Love Field is within the city limits, not far northwest of downtown. Due to the city's strategy of promoting DFW only, a direct fixed transit link has never been built to DAL, but you can take the Love Link bus (DART route 524) from Love Field to the Inwood/Love Field Station of the DART light rail on the Green Line and Orange Line. There are also various shared-ride shuttle services available. They offer door-to-door pickup and drop off and cost ~$30 for ~20 miles, which will get you to most places.
A plaque and light embedded in the ramp between gates T3 and T5 east end of the terminal mark the spot where President Lyndon B. Johnson was sworn into office aboard Air Force One following the JFK assassination.
Addison Airport (ADS IATA, FAA LID: ADS), a public airport in the town of Addison, has various charter flights. Executive Airport (RBD IATA, FAA LID: RBD), formerly known as Redbird Airport, is another public airport in South Dallas, into which private pilots can fly.
There are two Amtrak routes which serve Dallas/Fort Worth:
- The Texas Eagle between San Antonio and Chicago
- The Heartland Flyer between Fort Worth and Oklahoma City.
From Fort Worth, you can reach Dallas via either the Texas Eagle or the TRE Trinity Rail Express commuter rail line that runs from downtown Fort Worth to Dallas with stops at DFW International and Irving.
Amtrak is a relatively slow way to travel. Arriving from Houston involves a train change of five or more hours in San Antonio. However, Amtrak offers views and legroom that you can't get while flying and a unique laid back experience that you can't get while driving. If you want to meet people, taking the train is one of the best ways to do it. That being said, if you're short on time, flying might be a better option.
To get to Dallas from Oklahoma, take I-35 or US 75 south. To get here from Houston, it's ~250 miles north on I-45 (which turns into US 75). To get here from Austin, take I-35 North. To get here from Louisiana, take I-20 west. Dallas is the junction-point for most cities within a 200-300 mile radius, with good road service to and from. Any map of the United States should have enough information to get you into Dallas with no problems.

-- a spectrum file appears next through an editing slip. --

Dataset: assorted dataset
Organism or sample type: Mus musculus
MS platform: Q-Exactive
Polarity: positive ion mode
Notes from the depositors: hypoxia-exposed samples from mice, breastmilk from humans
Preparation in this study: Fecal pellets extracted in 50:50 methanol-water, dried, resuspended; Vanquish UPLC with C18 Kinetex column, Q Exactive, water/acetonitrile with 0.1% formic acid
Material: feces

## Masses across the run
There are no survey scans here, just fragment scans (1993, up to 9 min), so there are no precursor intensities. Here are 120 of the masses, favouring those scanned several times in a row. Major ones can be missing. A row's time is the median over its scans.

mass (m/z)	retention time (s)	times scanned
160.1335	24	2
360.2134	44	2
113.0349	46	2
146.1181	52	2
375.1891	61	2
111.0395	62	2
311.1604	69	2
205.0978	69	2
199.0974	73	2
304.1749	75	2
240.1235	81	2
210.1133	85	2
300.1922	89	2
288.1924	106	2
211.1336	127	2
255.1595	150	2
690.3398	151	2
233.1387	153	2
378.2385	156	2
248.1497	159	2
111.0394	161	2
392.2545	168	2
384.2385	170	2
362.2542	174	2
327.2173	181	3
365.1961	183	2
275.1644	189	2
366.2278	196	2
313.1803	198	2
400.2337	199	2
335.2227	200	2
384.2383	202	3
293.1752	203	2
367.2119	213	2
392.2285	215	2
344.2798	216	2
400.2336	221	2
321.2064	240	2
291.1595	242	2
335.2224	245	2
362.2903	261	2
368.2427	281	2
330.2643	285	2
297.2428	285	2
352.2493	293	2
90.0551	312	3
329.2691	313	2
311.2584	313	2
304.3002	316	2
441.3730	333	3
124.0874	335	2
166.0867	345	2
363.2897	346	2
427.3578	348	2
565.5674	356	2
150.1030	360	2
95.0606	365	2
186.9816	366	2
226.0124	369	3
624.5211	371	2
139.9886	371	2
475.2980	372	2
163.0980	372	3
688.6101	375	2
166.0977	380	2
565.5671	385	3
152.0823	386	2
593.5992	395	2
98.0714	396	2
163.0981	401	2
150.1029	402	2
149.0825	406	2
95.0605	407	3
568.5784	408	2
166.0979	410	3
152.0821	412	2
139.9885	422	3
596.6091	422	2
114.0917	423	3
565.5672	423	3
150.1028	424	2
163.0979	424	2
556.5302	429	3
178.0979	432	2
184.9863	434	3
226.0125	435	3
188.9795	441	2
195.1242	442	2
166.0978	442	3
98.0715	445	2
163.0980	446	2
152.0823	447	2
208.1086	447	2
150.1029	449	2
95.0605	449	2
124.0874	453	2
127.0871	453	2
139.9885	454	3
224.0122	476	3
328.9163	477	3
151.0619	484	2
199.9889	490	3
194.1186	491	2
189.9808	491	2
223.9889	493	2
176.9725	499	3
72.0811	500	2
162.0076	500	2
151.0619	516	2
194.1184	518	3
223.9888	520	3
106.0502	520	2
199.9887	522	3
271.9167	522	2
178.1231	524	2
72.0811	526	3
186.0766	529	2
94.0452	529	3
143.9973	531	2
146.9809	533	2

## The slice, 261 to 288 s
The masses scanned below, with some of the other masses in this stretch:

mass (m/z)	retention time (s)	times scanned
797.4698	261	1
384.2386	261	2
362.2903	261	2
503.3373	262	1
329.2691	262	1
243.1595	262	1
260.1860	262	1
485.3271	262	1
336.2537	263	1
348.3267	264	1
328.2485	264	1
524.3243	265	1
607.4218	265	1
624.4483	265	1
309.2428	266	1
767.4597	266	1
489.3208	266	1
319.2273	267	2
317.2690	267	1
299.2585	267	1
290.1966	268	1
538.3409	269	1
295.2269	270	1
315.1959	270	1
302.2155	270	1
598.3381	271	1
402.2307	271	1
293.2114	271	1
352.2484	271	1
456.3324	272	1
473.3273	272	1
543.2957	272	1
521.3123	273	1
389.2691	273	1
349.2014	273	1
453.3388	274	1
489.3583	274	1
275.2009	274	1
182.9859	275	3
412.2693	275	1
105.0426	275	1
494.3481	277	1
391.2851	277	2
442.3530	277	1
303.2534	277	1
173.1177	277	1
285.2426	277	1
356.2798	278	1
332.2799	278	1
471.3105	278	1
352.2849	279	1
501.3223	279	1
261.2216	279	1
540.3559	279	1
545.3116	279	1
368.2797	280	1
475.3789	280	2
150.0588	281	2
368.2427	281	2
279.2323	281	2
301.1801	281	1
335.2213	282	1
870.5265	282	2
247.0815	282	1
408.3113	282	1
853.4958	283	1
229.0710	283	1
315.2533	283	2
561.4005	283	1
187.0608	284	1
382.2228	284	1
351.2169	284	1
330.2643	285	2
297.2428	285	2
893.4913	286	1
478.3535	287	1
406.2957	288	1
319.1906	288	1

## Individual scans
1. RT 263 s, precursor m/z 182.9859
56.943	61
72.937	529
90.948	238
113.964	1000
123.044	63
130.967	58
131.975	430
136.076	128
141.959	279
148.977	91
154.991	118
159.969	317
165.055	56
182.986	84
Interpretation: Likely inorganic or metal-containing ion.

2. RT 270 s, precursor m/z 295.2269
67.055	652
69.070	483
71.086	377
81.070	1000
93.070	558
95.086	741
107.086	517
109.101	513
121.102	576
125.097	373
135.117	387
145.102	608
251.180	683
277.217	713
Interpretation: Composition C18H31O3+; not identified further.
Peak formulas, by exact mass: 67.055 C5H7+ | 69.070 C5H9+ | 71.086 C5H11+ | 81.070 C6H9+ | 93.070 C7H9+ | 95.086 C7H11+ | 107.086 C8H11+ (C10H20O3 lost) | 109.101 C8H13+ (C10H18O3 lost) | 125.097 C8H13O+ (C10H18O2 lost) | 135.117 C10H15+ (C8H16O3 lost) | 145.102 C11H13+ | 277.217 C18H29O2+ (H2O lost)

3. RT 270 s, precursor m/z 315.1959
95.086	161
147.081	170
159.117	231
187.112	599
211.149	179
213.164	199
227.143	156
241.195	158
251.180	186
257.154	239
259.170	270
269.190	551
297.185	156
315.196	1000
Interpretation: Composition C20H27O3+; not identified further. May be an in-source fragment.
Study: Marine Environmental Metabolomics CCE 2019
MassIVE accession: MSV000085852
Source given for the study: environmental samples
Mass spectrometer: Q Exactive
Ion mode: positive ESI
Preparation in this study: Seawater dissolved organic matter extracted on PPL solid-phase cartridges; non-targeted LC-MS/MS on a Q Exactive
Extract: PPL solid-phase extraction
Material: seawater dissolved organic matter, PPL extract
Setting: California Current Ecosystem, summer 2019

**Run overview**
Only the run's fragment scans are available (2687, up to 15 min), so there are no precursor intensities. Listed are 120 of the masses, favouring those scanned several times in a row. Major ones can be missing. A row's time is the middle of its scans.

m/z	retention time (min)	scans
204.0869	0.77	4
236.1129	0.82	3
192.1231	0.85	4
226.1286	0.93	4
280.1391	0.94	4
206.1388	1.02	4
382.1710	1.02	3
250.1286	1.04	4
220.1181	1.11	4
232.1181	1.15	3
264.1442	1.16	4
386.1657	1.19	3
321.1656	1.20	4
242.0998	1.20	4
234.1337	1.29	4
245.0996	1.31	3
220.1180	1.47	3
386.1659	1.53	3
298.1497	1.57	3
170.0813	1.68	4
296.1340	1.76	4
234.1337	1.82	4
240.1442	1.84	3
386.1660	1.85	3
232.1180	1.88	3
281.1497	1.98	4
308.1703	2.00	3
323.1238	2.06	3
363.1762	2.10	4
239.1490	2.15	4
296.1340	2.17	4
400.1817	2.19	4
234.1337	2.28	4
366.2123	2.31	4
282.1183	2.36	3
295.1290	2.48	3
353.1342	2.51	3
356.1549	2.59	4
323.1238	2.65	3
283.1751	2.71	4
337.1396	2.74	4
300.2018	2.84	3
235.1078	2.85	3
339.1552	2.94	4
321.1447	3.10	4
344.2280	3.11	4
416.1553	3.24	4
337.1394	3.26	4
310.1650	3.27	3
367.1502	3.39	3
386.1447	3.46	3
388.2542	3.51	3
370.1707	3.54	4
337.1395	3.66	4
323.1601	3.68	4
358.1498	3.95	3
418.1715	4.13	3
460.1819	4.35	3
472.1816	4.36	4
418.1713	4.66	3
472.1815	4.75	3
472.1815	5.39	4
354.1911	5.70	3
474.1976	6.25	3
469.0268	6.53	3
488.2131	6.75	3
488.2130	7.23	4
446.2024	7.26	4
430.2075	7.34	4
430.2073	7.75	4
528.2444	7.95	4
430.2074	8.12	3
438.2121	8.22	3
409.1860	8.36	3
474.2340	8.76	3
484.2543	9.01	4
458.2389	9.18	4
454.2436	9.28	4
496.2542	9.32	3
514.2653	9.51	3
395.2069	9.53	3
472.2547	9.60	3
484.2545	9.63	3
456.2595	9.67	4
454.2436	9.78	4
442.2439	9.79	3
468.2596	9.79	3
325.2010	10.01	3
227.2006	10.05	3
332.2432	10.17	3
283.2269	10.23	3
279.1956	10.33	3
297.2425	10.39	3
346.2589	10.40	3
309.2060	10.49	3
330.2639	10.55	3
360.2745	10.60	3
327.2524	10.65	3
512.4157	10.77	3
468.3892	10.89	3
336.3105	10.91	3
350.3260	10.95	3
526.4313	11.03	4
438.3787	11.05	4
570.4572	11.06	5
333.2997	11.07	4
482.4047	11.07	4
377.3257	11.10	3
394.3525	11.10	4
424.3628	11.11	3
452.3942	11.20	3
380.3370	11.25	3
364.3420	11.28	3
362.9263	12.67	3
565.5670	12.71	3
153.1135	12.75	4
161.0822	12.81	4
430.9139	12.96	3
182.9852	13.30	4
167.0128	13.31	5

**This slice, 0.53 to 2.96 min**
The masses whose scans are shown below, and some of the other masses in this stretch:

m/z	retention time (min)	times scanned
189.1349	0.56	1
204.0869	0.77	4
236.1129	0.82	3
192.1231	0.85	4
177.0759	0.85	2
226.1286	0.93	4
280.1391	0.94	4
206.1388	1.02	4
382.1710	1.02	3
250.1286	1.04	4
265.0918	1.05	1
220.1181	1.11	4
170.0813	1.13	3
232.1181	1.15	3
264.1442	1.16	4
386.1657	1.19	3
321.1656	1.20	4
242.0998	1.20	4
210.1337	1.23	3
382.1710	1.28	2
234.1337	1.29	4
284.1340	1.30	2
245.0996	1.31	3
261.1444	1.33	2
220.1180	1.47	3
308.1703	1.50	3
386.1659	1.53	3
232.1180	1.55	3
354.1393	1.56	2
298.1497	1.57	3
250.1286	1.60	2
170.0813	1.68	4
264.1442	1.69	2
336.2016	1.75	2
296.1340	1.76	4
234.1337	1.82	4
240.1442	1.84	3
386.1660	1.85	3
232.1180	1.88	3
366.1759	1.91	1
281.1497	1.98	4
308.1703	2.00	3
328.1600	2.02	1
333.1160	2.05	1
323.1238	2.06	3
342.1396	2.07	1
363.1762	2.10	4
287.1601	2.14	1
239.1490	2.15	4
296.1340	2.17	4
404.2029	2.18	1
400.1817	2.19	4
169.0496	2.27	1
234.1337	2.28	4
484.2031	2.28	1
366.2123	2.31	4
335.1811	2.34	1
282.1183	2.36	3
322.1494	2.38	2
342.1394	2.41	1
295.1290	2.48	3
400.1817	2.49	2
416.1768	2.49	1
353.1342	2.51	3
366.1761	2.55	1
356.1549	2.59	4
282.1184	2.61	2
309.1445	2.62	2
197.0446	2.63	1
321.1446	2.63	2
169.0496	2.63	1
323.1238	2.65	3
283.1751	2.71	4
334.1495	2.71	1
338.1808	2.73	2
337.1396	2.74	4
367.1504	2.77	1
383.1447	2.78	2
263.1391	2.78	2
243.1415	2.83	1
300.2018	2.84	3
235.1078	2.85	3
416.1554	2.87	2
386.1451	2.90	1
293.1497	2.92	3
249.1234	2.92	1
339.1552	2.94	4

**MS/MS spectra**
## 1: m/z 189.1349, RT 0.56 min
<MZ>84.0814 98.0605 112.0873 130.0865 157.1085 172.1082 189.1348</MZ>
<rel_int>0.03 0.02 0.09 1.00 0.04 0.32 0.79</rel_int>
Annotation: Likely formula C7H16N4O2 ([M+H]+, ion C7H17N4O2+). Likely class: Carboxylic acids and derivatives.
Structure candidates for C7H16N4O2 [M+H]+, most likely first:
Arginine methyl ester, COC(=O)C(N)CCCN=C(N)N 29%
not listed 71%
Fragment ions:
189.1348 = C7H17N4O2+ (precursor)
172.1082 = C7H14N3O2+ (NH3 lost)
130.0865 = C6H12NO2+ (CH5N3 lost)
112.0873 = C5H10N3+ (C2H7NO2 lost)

However, once you are here, watch out for traffic. Traffic tends to go towards the city centers in the morning, and away from the city centers in the evening. Major choke points are 75 South in the morning (what takes 20 minutes with no traffic, ends up taking 1–2 hours with traffic). I-635 near US-75 is also usually a mess since I-635 (being the beltway that runs all around Dallas) is an often-traveled road. Also watch out for I-35E southbound in the mornings. Roadway construction is also a common occurrence in Dallas and should be budgeted for.
- US-75 is also called "Central" or "Central Expressway", and turns into I-45 just south of Downtown
- I-635 is sometimes called LBJ, which stands for Lyndon B Johnson.
- There are two branches of I-35. I-35 splits into I-35W at Denton (30 miles north of Dallas) through Fort Worth to Hillsboro (50 miles south of Dallas), and I-35E that runs from Denton through Dallas to Hillsboro. After I-35W and I-35E reach Hillsboro, they simply rejoin as I-35.
- Greyhound. Bus stop is near the center of downtown at 205 S. Lamar.
- Buses also run to and from Shreveport on the weekends, sponsored by the casinos in that city. These are more geared toward locals seeking to get their gambling fixes, but ask around if you're interested.
- Megabus. Service from Houston, San Antonio, Austin, Memphis, and Little Rock. The bus stop at the DART East Transfer Center, 330 N Olive St. Fares from $1 and up.
- Echo Transportation. Independent bus charter with full-size motor coaches, shuttle vans, luxury sedans and SUV's. Travel within DFW, beyond to other Texas destinations and across North America.
- El Expreso. Mexican trans-border bus line, also serving destinations throughout the southeastern United States. The bus stop is at 1050 N. Westmoreland St. #124 in Dallas.
- Autobus Americanos. Mexican trans-border bus line with service to various points in Mexico. The bus stop is at 627 N Westmoreland St in Dallas.
- Turimex Internacional. Mexican trans-border bus line with service to various points in Mexico. The bus stop is at 501 E. Jefferson Blvd in Dallas.
- Omnibus Mexicanos. Mexican trans-border bus line with service to various points in Mexico. The bus stop is at 201 E. Jefferson Blvd in Dallas.